Here are some additional tips about phone interviewing that can help you make a good impression on the interviewer:
  • Find a quiet place and avoid interruptions
  • Keep your resume and list of achievements handy for reference
  • Dress professionally; If you feel professional, you’ll speak more professionally
  • Warm up your voice prior to an interview
  • Smile when you’re speaking to convey friendliness
  • Stand if you think it will help you convey a stronger voice
  • Avoid simple yes and no answers
  • Recognize when you’ve sufficiently answered a question, and then stop talking so as to avoid sounding nervous
  • Enunciate your words; use correct grammar and complete sentences
  • Be enthusiastic and confident

Monday, October 11, 2010

Previous Job Titles May Be a Road Block

Are your previous jobs titles posing a road block in your current job search? Job titles that don’t convey the actual scope of your experience and responsibilities or don’t translate clearly to another industry may be limiting your job opportunities.
Assuming you’re applying to jobs you’re qualified for, there’s a chance your job title isn’t a match or isn’t similar enough to the job title which the hiring company is seeking. Some hiring companies use resume scanning technology to match keywords or keyword phrases. Others rely on the hiring manager to manually sort through piles of resumes by skimming for keywords. Either way, you may be getting overlooked as a result of job titles that aren’t accurately representing your work experience.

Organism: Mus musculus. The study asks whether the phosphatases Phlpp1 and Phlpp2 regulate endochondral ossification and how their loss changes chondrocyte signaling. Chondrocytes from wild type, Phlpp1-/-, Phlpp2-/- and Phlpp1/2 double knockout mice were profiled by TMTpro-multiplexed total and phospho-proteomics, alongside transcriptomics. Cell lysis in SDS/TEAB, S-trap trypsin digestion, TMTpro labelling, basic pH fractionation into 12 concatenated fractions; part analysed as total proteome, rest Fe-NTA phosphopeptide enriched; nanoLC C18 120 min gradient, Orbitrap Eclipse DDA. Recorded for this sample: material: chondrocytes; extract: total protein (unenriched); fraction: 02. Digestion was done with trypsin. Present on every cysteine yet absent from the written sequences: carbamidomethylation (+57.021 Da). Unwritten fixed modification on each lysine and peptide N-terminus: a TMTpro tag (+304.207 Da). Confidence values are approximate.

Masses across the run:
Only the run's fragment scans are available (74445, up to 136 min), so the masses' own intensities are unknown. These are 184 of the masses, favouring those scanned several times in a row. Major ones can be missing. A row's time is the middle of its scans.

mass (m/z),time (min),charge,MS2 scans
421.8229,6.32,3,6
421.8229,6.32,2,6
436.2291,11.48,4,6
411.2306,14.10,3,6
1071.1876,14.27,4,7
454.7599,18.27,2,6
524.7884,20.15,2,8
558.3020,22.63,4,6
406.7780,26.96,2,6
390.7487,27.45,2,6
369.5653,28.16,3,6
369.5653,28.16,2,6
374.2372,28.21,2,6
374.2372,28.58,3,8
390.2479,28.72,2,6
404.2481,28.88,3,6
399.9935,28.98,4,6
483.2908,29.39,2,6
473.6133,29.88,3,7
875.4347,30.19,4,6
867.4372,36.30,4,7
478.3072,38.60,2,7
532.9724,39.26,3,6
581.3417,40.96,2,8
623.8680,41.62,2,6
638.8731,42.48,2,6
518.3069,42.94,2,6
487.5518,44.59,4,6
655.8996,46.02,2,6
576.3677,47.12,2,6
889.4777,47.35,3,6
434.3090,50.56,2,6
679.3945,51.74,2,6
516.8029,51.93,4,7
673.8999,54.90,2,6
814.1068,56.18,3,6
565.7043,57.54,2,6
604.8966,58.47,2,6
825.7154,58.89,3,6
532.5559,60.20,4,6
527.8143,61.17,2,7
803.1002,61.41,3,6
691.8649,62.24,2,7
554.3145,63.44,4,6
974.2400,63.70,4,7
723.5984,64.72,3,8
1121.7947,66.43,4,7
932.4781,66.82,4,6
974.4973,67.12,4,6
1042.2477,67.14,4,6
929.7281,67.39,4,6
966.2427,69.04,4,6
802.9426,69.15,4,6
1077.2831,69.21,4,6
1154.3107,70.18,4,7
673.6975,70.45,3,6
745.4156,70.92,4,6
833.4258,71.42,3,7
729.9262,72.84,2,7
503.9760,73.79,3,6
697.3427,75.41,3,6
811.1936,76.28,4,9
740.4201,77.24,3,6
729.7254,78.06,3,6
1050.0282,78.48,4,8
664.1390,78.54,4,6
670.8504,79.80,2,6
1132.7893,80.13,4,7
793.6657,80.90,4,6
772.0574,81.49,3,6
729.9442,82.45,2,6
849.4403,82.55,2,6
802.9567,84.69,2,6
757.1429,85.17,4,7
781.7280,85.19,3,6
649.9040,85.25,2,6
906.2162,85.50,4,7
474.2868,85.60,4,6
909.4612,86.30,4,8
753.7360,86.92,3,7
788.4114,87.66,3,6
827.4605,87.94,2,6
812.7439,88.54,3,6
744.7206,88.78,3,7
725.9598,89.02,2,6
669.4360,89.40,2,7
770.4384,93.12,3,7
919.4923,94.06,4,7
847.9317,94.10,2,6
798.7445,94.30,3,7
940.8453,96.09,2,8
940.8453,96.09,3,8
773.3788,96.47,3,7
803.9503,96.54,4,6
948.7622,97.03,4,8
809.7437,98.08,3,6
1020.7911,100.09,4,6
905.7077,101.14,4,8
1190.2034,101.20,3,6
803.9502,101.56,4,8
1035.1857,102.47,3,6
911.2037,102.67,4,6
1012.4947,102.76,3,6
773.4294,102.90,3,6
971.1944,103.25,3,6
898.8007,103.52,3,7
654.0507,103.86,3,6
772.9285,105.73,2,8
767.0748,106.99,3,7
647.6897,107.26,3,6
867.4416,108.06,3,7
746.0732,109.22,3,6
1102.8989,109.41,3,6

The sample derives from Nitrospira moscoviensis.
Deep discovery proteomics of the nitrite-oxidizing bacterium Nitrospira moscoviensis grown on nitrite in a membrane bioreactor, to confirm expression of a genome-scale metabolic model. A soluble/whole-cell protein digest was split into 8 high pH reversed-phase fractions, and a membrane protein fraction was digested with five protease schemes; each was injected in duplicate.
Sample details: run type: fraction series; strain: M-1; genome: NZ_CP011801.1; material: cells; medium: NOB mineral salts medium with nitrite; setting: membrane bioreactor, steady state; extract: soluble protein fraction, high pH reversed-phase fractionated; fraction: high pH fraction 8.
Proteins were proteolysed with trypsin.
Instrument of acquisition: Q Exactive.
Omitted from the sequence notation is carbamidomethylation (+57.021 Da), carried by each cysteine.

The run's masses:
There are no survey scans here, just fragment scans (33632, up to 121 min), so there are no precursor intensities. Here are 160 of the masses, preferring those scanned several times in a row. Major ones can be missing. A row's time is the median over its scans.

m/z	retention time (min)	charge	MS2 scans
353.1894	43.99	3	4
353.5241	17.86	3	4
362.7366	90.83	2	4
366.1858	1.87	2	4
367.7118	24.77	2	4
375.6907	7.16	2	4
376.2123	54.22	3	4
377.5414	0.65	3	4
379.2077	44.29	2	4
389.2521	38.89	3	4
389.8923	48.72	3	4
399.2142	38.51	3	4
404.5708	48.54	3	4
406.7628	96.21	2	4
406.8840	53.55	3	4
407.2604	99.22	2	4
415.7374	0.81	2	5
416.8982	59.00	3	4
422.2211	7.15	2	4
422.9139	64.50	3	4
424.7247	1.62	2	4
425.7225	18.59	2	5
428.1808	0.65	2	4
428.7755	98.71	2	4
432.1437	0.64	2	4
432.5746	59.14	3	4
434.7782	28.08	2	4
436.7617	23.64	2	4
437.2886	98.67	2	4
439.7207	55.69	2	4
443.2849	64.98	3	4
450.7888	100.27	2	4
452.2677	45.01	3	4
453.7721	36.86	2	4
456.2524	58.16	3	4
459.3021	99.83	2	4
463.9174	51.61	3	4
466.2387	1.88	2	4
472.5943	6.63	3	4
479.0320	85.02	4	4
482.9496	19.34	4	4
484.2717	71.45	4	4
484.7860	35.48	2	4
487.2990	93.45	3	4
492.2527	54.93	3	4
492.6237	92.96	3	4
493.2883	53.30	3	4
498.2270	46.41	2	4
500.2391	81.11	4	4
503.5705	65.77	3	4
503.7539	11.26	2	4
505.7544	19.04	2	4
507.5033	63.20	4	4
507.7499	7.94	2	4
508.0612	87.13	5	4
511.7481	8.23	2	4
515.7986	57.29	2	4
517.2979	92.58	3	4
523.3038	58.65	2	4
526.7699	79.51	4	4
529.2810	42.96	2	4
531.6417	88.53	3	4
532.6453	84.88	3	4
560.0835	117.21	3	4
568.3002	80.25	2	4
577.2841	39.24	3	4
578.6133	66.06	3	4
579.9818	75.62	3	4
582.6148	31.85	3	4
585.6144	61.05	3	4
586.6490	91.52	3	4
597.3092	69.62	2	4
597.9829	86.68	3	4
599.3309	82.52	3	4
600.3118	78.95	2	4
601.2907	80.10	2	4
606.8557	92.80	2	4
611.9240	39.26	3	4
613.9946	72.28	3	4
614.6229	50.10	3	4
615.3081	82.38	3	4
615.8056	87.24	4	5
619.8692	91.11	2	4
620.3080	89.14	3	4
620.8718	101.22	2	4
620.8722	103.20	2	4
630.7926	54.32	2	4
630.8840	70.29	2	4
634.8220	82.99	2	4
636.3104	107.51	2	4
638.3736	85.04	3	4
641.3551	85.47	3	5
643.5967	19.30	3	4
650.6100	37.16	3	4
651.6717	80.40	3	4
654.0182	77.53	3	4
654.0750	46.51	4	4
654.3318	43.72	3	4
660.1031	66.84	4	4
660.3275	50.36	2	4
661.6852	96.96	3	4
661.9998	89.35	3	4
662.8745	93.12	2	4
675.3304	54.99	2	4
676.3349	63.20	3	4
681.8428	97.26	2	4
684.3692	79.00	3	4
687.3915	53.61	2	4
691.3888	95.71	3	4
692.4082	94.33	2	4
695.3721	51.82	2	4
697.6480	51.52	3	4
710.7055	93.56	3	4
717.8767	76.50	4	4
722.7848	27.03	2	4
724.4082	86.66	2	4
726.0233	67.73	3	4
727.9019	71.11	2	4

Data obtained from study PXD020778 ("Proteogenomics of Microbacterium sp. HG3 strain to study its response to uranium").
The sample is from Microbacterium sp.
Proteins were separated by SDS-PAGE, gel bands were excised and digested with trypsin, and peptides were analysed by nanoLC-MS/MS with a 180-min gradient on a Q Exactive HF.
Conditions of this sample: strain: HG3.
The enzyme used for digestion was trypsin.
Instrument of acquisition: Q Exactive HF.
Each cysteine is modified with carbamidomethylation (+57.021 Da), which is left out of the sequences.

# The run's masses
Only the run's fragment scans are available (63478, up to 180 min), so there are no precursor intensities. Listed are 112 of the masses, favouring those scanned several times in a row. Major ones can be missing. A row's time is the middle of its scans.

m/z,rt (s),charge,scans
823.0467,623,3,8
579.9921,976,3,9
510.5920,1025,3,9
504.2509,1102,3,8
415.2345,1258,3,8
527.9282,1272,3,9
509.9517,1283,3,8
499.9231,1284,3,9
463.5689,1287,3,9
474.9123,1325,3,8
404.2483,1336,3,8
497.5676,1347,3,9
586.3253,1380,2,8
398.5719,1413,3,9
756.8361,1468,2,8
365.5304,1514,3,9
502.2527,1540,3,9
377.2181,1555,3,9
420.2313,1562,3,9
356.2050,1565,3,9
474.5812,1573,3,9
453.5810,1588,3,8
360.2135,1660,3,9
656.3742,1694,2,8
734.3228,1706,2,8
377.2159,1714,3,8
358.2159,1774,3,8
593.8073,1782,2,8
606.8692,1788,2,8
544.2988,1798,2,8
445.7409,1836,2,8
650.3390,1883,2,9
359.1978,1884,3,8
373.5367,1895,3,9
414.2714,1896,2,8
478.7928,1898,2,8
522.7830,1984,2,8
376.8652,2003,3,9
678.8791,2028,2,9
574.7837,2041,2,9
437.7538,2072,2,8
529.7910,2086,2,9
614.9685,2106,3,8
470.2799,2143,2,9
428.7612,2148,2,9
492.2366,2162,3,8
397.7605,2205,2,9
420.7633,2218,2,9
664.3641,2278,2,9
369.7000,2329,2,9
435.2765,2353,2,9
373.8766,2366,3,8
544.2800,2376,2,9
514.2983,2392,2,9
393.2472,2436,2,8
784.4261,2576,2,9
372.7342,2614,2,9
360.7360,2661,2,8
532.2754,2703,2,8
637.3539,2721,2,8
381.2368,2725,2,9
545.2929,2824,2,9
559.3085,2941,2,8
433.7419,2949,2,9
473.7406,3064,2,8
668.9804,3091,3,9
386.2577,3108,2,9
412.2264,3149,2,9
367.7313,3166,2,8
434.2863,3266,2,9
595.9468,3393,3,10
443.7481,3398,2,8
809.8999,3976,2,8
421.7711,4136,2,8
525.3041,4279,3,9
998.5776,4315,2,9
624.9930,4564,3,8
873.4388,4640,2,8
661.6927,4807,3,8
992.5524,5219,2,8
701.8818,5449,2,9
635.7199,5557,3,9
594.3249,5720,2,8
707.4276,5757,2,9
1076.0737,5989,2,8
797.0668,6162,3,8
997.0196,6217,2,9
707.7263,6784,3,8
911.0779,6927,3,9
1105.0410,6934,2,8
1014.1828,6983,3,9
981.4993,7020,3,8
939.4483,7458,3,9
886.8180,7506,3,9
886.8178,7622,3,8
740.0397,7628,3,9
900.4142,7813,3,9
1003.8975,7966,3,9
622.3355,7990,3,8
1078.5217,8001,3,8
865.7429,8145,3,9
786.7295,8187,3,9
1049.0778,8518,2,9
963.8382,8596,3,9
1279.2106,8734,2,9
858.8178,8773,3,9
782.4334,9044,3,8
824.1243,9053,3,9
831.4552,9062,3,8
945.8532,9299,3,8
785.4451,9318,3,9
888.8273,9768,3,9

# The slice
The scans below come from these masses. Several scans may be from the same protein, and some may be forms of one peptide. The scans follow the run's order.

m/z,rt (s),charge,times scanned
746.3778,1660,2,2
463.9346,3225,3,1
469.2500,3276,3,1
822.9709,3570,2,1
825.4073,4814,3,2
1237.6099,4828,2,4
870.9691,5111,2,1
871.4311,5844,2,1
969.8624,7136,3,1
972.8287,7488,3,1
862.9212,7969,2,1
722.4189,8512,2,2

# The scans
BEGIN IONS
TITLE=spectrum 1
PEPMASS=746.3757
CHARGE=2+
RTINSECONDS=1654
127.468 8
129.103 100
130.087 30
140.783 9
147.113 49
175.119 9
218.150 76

The good news is that hiring managers are looking to fill jobs with the best candidate based on work experience, skills, and education—not job titles. Therefore, you should consider implementing the following tips to clarify misleading job titles and put the focus on your experience and skills:
  • Use a functional resume format: A functional resume format may be a good choice since it organizes experience by skill clusters not chronological order. This resume layout places emphasis on experience and skills.